Chinese educational tours may be in vogue, but the quality of those trips is worrying.
On August 15, several parents wrote to Guangzhou Daily to tell how their 40,000 yuan “educational tour” was a trap. The promised STEM lesson in the tour never appeared on the real itinerary. Instead, the tour rushed between prestigious universities and tourism destinations.
Other grumbles concerned tour guides refusing to pre-pay a child’s medical expenses when one of the students broke his toes. The student had to call his mother in China for help.
New Oriental Corporation, the parent company of the tour organizer, said their complaints “did not reflect truth.”
Troubling Educational Tours
International educational tours have been popular in China since 2000. At that time, they were known as international camps.
But the typical educational tour that is closest to what’s popular today began in 2004, when students would meet at airports for “overseas university visits.” At the time, such tours were a luxury for the wealthy. They did not become a full tourism product until 2010, when studying abroad became a common expense for Chinese families.
Misi Investment published its International Educational Tour Report in April, noting that the educational tourism industry for students between the ages of 8 and 18 could generate 10 billion yuan in revenue.
That enormous financial power is an “underestimated’ number, according to the report. With more options to target younger children or adults, the market capacity may lurch ever higher.
But administrative problems surfaced immediately. In August, Xue’ersi, an education training mogul in China, upset Shanghai families with its shoddy educational tour. A viral article on WeChat detailed how the agency “changed hotels without notice,” “served moldy bread to students” and “had a horrible attitude to students and parents.”
“The staff checked in to five-star hotels. All they focused on was shopping and outlets,” it said.
Moreover, the actual “educational” portion of these tours is being questioned. While it’s true that some tours do not even bother taking the children to university classes, it’s the shopping requests from family in China that pose an even greater distraction.
“The cost of an educational tour is almost twice that of a common trip. I couldn’t think of a good reason to deny relatives who had purchasing requests,” a mother surnamed Lin told Sina.com.
Li Muyang, 11, wrote on Tencent.com about his 11-day education trip to the US.
“My classmates were crazy for Apple products. We even lent money to each to buy iPhones and iPads,” Li said. “We seldom learned anything and used most of the time to travel around. I don’t think my English is improved.”
Behind the Popularity
The trend is driven mainly by Chinese parents’ blindness to what it means to study abroad and a fear of seeing their children fall behind.
A survey by Voc.com found that more than 30 percent of parents said they knew little about educational tours. Most said they only signed up to avoid losing face. In the eyes of many Chinese students, going abroad for education will help them gain “face” and respect from their peers.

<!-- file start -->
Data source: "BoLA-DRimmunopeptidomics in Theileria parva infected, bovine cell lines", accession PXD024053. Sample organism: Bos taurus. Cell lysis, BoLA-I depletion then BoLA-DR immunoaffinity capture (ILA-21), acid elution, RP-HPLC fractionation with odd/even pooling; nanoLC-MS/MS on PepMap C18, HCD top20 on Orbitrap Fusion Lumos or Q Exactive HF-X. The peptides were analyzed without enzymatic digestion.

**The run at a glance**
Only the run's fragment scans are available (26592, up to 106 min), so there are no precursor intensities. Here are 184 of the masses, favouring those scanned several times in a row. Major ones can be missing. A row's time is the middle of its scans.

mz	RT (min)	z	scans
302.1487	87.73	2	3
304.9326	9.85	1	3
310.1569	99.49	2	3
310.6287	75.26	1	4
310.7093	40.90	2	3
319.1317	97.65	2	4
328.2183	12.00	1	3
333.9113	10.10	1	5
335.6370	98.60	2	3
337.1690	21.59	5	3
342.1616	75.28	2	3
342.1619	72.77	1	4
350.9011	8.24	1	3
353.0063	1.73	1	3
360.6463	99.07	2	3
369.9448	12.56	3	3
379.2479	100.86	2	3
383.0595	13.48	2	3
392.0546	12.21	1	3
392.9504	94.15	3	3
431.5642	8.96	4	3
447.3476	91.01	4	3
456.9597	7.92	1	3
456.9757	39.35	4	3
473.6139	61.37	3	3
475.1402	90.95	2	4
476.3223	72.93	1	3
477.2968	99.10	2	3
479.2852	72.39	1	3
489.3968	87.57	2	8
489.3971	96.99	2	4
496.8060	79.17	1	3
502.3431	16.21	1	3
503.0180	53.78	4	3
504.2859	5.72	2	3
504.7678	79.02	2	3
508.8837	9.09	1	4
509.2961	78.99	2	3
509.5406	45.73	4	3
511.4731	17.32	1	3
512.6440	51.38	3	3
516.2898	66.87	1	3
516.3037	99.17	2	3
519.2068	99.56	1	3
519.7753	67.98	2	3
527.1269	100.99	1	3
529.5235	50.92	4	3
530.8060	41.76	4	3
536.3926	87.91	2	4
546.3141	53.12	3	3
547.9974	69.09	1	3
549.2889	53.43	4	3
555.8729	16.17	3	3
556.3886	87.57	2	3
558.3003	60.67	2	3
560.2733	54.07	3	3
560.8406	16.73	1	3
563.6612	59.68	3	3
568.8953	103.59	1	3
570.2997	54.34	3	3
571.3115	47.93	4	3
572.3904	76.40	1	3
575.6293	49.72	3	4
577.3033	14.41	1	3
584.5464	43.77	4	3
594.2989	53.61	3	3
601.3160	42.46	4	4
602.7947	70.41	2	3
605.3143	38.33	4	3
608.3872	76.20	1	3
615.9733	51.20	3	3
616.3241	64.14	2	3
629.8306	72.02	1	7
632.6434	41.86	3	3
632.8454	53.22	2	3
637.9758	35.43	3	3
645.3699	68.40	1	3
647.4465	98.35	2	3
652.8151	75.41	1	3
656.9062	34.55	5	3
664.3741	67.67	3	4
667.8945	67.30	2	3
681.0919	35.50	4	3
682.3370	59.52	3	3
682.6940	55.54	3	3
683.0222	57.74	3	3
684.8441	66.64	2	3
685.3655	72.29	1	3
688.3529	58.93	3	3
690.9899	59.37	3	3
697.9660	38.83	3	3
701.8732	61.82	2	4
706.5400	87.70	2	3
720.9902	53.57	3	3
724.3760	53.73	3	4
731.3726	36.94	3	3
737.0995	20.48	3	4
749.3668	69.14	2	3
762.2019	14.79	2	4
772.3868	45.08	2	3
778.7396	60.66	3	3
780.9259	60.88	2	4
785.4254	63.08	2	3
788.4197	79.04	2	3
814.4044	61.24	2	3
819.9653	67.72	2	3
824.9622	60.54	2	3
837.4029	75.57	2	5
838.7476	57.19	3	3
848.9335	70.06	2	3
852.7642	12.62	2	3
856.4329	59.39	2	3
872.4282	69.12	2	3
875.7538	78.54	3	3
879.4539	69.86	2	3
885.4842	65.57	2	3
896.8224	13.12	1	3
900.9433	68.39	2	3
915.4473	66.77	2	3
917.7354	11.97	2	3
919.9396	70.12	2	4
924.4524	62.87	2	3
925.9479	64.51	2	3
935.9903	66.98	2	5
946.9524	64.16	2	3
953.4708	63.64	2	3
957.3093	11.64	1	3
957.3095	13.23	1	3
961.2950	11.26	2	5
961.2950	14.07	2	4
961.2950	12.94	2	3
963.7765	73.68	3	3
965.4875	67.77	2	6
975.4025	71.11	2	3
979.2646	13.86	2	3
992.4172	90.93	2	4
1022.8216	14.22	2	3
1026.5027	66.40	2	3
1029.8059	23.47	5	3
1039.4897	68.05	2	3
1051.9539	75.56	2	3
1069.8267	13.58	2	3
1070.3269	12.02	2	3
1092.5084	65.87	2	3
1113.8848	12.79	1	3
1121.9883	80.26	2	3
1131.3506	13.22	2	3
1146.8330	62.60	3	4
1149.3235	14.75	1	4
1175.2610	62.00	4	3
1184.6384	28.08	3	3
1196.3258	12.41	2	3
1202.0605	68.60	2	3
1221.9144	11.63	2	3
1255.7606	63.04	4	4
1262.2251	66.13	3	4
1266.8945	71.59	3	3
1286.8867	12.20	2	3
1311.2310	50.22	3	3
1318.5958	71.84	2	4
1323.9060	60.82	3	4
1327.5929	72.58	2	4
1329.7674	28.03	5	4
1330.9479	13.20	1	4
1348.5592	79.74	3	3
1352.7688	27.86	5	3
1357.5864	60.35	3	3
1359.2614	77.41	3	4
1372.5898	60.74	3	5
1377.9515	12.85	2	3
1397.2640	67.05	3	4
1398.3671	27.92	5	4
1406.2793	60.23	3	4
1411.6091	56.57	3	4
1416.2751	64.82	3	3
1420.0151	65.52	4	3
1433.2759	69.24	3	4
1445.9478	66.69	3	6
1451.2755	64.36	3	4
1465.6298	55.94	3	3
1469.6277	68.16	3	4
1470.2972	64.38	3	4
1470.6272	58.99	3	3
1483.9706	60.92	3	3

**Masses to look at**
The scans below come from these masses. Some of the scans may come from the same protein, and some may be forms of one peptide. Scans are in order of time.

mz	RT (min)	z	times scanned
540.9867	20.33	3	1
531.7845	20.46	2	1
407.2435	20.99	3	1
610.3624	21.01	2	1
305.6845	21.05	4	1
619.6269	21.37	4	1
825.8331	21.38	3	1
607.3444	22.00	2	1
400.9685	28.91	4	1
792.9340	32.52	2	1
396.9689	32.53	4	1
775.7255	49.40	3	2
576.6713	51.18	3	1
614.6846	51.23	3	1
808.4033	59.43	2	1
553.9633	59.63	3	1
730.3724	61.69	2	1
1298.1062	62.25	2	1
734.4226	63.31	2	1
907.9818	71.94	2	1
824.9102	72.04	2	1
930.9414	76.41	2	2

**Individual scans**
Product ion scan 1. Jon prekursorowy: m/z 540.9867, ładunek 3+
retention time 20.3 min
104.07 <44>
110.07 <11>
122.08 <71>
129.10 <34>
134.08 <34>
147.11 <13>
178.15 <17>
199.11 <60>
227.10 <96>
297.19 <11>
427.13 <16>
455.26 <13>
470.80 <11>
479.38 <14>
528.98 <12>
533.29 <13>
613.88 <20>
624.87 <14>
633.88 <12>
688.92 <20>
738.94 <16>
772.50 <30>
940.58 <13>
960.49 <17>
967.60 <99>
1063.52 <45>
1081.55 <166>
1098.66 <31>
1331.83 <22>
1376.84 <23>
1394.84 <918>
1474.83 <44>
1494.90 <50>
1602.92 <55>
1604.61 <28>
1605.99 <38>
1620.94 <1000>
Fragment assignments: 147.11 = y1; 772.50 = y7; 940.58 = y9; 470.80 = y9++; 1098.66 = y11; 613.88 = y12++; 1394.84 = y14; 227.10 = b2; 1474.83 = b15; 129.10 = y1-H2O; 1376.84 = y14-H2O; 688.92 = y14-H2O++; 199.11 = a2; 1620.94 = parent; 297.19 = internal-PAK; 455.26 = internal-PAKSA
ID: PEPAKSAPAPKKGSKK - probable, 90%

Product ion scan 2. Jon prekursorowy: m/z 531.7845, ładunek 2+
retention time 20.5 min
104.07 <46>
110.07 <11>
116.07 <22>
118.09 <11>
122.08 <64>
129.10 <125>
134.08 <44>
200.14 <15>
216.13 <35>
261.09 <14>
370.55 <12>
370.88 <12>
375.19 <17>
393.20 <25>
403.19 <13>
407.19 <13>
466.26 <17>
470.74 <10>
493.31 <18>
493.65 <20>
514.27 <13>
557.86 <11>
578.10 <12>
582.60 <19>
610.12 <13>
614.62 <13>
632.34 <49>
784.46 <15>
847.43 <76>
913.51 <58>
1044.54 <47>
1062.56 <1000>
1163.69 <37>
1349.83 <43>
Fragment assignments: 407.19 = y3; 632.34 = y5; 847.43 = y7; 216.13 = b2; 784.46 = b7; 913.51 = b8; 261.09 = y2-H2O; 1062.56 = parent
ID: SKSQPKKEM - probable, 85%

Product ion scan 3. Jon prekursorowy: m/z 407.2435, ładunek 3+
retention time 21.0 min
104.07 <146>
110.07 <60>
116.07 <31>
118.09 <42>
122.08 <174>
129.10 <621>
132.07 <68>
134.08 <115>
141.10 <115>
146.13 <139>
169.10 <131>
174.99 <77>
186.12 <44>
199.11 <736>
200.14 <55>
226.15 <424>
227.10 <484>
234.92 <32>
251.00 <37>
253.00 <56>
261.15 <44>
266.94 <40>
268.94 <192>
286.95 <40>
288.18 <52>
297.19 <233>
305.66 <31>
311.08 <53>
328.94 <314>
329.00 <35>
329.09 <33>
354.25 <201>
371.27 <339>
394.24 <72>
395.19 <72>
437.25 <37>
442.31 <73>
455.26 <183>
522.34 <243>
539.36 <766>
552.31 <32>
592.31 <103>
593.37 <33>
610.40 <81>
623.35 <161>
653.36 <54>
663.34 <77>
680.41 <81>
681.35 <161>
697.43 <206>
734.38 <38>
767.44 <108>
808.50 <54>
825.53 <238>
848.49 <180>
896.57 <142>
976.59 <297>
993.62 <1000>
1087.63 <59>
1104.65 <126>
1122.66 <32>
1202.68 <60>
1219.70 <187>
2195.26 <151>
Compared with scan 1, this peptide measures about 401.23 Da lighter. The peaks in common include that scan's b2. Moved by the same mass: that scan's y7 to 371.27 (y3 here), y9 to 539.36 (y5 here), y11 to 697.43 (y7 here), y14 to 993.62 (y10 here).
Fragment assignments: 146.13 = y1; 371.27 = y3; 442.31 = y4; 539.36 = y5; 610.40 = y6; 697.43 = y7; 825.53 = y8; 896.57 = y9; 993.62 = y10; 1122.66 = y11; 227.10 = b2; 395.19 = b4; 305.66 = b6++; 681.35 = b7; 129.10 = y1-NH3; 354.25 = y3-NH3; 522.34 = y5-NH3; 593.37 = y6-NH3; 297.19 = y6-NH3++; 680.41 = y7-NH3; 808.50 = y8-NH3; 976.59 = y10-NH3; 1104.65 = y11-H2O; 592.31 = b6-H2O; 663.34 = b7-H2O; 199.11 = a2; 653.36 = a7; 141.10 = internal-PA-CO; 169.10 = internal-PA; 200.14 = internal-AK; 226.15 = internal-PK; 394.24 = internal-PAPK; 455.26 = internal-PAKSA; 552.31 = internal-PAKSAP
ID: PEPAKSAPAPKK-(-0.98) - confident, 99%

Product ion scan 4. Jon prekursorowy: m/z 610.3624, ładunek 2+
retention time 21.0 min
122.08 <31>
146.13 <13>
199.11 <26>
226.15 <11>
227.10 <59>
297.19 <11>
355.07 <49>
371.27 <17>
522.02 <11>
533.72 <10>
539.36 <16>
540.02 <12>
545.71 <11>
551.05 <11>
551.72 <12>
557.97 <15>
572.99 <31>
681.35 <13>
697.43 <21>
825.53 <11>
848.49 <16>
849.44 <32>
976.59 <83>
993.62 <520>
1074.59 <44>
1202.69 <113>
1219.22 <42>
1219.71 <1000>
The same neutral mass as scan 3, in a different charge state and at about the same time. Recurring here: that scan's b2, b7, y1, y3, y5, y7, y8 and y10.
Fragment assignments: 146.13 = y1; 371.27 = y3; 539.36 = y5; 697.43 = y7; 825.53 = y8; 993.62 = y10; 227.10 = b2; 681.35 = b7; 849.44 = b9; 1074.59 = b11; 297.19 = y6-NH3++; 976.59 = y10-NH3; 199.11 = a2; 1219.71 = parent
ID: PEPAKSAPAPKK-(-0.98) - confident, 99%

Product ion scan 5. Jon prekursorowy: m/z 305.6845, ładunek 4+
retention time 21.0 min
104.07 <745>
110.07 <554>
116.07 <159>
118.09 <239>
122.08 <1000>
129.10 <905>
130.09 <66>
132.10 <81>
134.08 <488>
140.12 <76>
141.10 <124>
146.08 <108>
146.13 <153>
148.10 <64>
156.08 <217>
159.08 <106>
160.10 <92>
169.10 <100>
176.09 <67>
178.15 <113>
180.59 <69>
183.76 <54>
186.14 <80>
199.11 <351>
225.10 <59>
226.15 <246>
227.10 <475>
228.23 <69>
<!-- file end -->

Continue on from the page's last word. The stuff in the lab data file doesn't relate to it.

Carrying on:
Xinhua reported more than 100,000 Chinese students participated in 10 types of educational tours this summer. Each tour cost tens of thousands of yuan.
“Broadening one’s horizon and seeing the outside world is highly valued in China. For most parents, signing up for an educational tour does no harm,” Chinese Business Herald wrote in its survey report.
Furthermore, tourism agencies claim the certificates earned from their programs offer students a higher chance at university admission.
While certain programs designed in cooperation with overseas universities do give students the chance to meet admissions officers, most educational tours have little difference from any other recreation trip, a teacher surnamed He said.
Additionally, the costly tour pricing has no basis in reality. Foreign university campuses are generally free and open to public. It’s the same for many heritage sites included on popular itineraries.
In July, Xinggang Primary School in Guangzhou organized 17 students to head for their sister school – Mile Oak Primary School – in Brighton and Hove, England.
“We correspond with Mile Oak Primary School all the time. They’re kind and welcoming, and offer free activities to our students,” said Wen Lizhen, headmaster of Xingang Primary School. Xin said their price much less than the average educational tour, and includes tickets, meals, accommodations and sight-seeing.
The tour has been a hit with parents, both for its price and its relative safety.
“We thought it best to let the school to take care our children. They’re more familiar with the situation,” said Liu, a parent of a student at Yucai Primary School in Guangzhou.
For students who wish to study abroad, summer school might be a better alternative to educational tours. Chen Qiyong, an education adviser at ZMN education, said summer school admissions could be a good practice for full school admission.
Summer school programs usually last for two to eight weeks with cost between $2,000 and $9,000.
But rampant problems with educational tour are unlikely to kill the industry. China’s education authorities may have to step in with supervisory policies.
The US Summer Camp Association, founded in 1910, oversees most summer camp programs offered nationwide. In Taiwan and Hong Kong, verified websites play a role in protecting the rights and interests of summer camp participants.